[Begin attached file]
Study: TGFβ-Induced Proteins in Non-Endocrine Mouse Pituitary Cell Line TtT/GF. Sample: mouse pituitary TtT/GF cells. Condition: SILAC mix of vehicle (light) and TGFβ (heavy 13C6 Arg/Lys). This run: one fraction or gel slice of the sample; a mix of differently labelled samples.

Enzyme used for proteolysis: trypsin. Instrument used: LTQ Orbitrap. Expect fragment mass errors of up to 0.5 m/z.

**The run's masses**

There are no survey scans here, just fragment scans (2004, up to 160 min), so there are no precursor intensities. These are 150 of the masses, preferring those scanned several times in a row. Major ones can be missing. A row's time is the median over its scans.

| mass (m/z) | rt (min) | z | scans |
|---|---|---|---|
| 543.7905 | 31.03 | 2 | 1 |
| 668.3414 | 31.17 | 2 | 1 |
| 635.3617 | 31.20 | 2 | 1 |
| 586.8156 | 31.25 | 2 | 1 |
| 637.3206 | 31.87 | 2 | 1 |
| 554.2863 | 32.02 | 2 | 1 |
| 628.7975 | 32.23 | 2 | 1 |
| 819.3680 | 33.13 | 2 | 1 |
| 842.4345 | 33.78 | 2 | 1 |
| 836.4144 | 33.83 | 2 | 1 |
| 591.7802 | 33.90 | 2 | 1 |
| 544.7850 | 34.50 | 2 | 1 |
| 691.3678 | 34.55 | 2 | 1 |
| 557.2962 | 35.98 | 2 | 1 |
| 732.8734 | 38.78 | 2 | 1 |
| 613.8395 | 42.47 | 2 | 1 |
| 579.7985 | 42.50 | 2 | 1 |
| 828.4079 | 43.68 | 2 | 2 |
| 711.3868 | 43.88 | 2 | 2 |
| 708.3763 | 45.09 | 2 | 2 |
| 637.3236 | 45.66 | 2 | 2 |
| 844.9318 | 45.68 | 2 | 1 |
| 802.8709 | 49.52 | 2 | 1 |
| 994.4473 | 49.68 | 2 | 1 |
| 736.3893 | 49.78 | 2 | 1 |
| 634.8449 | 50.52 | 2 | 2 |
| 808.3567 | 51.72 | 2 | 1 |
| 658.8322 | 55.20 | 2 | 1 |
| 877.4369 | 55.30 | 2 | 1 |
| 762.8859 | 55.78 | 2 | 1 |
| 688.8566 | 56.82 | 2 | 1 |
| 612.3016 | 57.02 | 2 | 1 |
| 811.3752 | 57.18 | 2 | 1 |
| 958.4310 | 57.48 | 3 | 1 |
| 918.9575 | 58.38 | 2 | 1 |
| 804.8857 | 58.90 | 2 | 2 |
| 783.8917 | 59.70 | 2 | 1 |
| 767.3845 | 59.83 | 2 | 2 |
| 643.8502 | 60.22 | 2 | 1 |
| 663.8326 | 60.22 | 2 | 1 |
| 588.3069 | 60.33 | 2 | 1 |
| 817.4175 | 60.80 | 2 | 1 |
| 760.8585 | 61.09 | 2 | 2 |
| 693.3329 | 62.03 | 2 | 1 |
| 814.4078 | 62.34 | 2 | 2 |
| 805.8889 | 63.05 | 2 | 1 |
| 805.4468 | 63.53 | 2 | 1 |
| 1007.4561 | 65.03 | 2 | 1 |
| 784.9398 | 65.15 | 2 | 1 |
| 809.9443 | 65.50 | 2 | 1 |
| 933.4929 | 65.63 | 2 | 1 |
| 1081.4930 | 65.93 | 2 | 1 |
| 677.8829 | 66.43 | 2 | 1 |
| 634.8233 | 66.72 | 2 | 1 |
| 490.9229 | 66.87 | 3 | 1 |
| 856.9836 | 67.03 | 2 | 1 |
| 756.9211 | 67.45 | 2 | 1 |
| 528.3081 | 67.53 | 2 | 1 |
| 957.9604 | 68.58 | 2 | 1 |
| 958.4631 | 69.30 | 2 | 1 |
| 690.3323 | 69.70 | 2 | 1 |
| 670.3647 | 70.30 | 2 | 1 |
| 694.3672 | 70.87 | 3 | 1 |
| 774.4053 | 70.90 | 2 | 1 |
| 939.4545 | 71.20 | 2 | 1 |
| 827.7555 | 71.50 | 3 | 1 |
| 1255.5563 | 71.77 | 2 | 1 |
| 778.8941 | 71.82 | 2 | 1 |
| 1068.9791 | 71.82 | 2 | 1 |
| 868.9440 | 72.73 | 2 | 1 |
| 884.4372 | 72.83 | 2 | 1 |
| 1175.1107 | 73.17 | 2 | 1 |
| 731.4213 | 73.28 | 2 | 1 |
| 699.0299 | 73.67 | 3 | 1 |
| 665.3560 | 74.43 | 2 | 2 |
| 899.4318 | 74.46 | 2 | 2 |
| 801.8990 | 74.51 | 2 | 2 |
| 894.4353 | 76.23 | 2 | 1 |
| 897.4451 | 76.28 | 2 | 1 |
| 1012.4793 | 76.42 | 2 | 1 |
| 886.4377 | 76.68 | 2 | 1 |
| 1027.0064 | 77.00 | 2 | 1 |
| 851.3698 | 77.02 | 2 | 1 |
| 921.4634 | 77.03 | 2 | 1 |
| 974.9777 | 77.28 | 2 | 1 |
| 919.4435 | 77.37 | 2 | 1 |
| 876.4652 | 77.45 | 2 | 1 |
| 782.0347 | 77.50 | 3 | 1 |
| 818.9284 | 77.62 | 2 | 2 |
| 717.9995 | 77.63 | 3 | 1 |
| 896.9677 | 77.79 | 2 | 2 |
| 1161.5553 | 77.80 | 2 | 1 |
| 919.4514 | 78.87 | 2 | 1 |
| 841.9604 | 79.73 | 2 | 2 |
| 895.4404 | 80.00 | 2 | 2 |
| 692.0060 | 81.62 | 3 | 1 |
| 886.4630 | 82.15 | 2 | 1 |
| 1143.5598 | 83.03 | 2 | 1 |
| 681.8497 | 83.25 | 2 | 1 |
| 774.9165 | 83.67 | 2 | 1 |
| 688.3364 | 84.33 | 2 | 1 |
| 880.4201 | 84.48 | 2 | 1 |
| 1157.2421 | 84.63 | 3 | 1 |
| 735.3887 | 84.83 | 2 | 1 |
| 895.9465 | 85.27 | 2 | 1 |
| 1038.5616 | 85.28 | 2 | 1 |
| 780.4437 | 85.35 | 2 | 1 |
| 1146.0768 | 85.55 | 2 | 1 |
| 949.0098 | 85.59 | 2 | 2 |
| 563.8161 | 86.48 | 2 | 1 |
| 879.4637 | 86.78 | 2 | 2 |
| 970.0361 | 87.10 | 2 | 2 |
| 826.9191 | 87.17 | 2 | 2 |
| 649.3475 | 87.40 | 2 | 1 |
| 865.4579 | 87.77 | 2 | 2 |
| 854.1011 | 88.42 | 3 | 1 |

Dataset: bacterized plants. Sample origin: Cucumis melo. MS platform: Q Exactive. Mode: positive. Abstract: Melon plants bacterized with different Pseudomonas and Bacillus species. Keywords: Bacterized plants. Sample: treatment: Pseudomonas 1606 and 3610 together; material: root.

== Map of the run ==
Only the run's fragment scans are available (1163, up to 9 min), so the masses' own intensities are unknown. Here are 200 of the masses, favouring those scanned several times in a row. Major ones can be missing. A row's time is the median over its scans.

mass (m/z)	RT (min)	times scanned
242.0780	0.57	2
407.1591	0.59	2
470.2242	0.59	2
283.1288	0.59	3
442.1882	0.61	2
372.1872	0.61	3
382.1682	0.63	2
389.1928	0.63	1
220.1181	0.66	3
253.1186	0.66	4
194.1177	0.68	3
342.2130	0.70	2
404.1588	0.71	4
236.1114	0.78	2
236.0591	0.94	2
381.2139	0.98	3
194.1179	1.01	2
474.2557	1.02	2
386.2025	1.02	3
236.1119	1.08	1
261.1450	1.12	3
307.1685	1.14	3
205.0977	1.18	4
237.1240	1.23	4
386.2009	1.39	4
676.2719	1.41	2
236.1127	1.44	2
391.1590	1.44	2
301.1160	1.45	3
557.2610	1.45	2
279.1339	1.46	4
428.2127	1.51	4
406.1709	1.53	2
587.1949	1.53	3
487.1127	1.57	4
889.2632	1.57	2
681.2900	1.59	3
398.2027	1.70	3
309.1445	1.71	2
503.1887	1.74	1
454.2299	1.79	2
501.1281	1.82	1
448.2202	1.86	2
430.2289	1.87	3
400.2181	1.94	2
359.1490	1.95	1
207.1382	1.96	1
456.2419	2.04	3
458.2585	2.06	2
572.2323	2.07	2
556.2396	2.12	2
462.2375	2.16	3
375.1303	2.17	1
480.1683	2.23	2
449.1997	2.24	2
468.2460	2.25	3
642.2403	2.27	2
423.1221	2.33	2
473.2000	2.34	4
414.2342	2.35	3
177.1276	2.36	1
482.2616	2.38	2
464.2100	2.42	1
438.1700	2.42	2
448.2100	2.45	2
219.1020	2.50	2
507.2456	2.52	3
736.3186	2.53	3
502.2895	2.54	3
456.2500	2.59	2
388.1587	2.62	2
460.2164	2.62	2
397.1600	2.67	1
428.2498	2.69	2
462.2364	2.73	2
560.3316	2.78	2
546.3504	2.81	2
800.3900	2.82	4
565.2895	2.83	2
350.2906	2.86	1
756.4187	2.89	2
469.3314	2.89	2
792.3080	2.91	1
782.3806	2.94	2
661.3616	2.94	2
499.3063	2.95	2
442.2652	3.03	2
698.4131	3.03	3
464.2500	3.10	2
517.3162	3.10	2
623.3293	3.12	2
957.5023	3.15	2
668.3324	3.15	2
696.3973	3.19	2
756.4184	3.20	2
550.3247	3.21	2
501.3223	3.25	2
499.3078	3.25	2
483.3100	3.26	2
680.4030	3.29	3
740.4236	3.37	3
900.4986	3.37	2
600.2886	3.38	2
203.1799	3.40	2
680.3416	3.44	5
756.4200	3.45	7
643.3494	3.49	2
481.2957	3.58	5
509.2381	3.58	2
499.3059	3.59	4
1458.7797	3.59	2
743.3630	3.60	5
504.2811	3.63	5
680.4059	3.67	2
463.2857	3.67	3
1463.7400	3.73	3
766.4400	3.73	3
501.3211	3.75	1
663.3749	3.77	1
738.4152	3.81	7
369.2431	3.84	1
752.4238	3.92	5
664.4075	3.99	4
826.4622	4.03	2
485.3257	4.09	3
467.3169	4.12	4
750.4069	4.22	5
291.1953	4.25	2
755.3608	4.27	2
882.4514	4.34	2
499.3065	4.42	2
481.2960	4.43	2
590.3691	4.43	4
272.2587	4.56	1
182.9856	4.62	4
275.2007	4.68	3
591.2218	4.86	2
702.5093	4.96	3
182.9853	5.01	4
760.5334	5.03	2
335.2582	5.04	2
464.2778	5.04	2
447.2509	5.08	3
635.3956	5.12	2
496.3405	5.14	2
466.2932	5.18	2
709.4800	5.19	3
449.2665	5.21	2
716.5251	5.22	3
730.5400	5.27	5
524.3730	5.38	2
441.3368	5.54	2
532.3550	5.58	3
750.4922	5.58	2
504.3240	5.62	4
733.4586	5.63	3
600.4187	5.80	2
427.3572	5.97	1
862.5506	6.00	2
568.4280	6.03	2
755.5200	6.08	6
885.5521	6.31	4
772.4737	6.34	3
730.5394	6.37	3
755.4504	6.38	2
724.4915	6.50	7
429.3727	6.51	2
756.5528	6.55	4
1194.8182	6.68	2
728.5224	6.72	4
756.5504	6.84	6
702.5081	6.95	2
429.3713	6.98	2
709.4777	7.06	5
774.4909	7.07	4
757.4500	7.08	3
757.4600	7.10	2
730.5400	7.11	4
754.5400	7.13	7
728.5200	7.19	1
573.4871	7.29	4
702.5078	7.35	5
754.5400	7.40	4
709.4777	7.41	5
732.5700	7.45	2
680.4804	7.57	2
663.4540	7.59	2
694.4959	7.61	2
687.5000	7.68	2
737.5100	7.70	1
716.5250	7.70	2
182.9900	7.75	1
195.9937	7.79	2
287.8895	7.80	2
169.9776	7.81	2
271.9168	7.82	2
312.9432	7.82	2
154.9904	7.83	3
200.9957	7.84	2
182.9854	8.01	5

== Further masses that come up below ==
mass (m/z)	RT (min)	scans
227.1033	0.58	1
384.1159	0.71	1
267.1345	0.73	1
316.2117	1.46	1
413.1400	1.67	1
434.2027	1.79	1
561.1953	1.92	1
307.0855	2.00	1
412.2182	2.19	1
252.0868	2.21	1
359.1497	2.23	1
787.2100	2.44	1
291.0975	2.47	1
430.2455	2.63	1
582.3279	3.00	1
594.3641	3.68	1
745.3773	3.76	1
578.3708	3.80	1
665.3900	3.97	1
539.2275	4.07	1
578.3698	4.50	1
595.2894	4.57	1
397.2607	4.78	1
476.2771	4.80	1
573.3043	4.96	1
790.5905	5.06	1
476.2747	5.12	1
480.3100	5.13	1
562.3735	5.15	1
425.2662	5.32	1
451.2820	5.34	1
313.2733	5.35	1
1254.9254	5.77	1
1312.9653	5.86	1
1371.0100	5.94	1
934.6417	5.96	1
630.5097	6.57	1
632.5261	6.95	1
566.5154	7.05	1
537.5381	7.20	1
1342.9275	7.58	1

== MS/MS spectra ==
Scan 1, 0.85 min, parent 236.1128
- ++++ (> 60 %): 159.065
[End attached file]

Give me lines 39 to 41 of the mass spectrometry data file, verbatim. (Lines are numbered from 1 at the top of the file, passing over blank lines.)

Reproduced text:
| 811.3752 | 57.18 | 2 | 1 |
| 958.4310 | 57.48 | 3 | 1 |
| 918.9575 | 58.38 | 2 | 1 |